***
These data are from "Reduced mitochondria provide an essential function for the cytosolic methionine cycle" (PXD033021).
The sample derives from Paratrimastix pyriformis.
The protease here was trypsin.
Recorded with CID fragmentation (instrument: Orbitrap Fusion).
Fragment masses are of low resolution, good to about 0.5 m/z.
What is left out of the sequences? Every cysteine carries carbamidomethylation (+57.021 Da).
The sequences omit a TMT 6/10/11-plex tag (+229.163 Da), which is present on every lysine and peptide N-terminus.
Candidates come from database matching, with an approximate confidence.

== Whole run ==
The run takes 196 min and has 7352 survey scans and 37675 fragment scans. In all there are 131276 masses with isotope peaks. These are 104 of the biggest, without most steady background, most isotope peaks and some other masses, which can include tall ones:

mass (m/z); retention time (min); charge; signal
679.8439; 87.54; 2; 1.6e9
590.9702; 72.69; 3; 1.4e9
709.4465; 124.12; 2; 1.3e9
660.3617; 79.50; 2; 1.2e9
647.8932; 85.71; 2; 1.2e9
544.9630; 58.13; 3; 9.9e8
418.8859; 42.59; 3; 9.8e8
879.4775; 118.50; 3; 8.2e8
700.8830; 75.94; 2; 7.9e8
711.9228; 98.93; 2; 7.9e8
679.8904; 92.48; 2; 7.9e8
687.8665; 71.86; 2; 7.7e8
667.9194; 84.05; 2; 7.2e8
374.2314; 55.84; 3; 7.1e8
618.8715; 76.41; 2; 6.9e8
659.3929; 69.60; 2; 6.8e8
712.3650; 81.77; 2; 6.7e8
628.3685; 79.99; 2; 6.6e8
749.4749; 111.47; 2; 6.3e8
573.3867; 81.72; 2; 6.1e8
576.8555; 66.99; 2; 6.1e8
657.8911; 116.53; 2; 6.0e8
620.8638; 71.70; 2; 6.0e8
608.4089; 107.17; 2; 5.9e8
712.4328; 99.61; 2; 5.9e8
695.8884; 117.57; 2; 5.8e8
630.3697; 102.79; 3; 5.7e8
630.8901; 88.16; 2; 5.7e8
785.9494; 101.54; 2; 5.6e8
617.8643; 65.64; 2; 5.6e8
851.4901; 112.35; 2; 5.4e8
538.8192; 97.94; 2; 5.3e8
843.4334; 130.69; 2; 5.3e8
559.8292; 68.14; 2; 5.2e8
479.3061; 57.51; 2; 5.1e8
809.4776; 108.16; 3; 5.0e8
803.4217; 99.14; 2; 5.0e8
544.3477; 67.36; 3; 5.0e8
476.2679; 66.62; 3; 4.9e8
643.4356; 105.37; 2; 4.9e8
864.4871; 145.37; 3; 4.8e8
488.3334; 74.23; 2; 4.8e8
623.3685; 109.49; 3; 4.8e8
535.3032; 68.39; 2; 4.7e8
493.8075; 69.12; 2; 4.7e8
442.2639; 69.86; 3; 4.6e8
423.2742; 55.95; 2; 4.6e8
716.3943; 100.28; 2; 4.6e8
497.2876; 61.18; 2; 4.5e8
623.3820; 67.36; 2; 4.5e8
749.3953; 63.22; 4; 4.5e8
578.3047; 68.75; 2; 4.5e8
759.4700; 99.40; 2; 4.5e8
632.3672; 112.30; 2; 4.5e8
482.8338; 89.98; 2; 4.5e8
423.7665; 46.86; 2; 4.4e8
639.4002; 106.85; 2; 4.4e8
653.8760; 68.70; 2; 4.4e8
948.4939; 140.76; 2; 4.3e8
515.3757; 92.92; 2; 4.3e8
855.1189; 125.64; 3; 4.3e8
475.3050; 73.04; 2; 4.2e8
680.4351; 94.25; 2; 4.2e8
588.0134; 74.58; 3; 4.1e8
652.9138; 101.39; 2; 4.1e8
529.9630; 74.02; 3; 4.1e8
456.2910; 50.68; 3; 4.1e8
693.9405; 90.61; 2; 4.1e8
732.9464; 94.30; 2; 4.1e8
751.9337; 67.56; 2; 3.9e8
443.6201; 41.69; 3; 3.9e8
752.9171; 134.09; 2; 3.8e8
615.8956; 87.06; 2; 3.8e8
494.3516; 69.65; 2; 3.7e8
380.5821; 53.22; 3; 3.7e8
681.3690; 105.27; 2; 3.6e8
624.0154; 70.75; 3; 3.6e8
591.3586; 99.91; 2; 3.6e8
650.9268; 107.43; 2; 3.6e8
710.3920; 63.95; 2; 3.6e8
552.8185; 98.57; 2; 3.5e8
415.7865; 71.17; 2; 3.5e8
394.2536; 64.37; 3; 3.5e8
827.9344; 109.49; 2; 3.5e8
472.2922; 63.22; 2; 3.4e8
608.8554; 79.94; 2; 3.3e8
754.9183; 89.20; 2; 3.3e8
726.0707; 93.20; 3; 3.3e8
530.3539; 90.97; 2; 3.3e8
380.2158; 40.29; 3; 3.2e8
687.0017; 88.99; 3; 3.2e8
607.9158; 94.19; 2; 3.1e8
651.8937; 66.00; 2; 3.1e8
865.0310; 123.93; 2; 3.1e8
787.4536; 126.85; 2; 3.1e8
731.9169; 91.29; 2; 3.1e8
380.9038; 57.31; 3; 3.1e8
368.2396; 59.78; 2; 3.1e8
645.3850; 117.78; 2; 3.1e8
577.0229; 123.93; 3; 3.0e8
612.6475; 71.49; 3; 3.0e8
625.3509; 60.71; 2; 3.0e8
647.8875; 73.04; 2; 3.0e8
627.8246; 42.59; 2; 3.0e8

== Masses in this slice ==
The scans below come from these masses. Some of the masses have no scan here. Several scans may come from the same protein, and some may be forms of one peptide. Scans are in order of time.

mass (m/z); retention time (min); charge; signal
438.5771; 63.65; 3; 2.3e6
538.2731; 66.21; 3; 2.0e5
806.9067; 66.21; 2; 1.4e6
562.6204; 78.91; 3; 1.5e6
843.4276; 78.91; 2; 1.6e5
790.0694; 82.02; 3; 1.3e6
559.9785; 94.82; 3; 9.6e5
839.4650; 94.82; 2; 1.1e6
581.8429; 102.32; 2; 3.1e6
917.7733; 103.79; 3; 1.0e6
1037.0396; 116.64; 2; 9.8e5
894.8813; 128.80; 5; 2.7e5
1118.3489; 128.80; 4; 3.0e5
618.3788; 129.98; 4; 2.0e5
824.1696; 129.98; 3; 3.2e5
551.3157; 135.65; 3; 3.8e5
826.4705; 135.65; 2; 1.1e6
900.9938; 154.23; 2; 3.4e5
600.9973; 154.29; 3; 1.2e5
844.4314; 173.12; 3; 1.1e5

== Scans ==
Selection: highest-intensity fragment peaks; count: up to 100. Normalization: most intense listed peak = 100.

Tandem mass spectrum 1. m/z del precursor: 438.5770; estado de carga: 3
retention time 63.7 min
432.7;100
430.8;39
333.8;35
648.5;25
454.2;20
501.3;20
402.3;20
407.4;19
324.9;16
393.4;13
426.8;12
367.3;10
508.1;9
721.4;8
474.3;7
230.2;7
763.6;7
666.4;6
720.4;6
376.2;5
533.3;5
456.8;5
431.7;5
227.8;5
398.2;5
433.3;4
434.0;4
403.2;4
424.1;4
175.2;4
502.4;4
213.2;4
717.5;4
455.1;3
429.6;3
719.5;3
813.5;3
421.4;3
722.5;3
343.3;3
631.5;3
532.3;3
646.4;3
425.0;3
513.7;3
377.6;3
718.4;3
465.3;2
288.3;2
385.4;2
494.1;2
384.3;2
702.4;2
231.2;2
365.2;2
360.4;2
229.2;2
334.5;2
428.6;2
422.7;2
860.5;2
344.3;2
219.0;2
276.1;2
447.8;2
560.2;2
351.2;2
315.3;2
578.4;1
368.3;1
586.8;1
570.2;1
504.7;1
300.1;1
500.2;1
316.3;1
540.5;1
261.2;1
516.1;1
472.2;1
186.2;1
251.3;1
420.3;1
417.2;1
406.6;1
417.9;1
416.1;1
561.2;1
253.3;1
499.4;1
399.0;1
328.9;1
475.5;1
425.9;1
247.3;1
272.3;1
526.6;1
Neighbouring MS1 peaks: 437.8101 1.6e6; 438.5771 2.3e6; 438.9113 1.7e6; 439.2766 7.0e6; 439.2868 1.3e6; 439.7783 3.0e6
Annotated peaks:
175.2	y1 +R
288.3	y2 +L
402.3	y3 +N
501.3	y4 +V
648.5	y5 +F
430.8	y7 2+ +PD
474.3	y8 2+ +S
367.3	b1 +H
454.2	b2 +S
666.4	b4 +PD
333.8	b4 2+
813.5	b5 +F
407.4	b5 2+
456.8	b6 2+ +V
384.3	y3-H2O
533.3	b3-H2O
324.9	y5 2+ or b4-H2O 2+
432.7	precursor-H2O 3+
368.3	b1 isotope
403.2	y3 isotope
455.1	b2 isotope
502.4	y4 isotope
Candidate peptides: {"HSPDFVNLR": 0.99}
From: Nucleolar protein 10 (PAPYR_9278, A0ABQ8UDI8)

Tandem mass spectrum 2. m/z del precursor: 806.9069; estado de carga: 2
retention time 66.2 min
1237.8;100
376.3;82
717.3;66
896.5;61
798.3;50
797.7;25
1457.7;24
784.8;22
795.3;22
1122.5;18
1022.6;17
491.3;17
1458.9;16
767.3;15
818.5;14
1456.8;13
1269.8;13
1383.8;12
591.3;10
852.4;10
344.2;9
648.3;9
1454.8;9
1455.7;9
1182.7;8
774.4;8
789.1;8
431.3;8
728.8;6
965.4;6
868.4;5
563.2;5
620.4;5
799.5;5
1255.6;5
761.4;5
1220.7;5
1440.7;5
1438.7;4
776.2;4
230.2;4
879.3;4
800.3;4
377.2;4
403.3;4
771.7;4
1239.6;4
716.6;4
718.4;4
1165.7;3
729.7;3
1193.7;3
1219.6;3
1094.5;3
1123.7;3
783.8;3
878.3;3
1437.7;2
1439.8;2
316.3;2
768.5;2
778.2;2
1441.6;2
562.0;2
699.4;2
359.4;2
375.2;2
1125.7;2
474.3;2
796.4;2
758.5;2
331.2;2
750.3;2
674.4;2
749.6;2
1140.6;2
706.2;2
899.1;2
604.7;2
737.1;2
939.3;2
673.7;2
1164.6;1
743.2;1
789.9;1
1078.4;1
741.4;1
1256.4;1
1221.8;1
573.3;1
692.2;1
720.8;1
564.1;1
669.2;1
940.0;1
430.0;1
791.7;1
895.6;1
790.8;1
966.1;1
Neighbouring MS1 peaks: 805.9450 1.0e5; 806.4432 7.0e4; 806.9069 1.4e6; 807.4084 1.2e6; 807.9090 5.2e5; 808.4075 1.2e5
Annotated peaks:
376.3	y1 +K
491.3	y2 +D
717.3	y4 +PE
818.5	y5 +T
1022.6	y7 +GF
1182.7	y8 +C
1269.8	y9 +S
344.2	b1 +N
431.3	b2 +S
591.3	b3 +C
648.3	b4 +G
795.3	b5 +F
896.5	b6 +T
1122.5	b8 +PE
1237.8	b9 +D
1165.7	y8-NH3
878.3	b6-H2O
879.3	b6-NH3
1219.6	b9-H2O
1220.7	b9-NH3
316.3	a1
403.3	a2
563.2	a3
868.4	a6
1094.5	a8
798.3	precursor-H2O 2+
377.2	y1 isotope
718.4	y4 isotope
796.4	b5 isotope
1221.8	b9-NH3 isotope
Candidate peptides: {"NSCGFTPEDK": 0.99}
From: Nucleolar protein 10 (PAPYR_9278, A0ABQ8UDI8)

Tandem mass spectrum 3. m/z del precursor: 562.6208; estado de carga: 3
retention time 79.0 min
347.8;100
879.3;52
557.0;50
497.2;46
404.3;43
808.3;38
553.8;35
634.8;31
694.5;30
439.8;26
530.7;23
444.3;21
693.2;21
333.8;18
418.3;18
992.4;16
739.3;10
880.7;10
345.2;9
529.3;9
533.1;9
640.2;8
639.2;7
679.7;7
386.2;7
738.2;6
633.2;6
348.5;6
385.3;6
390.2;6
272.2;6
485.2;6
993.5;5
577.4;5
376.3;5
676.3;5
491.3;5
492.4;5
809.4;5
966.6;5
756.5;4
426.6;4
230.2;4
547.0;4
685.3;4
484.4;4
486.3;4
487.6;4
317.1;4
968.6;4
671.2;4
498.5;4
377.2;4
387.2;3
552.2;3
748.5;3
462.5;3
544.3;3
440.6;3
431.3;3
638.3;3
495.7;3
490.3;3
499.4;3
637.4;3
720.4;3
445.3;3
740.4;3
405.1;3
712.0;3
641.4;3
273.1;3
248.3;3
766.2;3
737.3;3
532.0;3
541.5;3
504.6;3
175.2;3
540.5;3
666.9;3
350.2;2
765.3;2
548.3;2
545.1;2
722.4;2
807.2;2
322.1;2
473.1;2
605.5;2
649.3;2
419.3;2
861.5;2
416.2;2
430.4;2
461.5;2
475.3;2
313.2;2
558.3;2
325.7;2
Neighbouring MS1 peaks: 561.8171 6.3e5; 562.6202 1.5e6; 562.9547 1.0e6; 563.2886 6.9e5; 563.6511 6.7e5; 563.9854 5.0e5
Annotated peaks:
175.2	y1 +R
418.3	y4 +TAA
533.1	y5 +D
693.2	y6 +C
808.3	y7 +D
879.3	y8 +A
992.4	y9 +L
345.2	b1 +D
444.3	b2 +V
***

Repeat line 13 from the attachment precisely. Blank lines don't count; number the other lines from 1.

590.9702; 72.69; 3; 1.4e9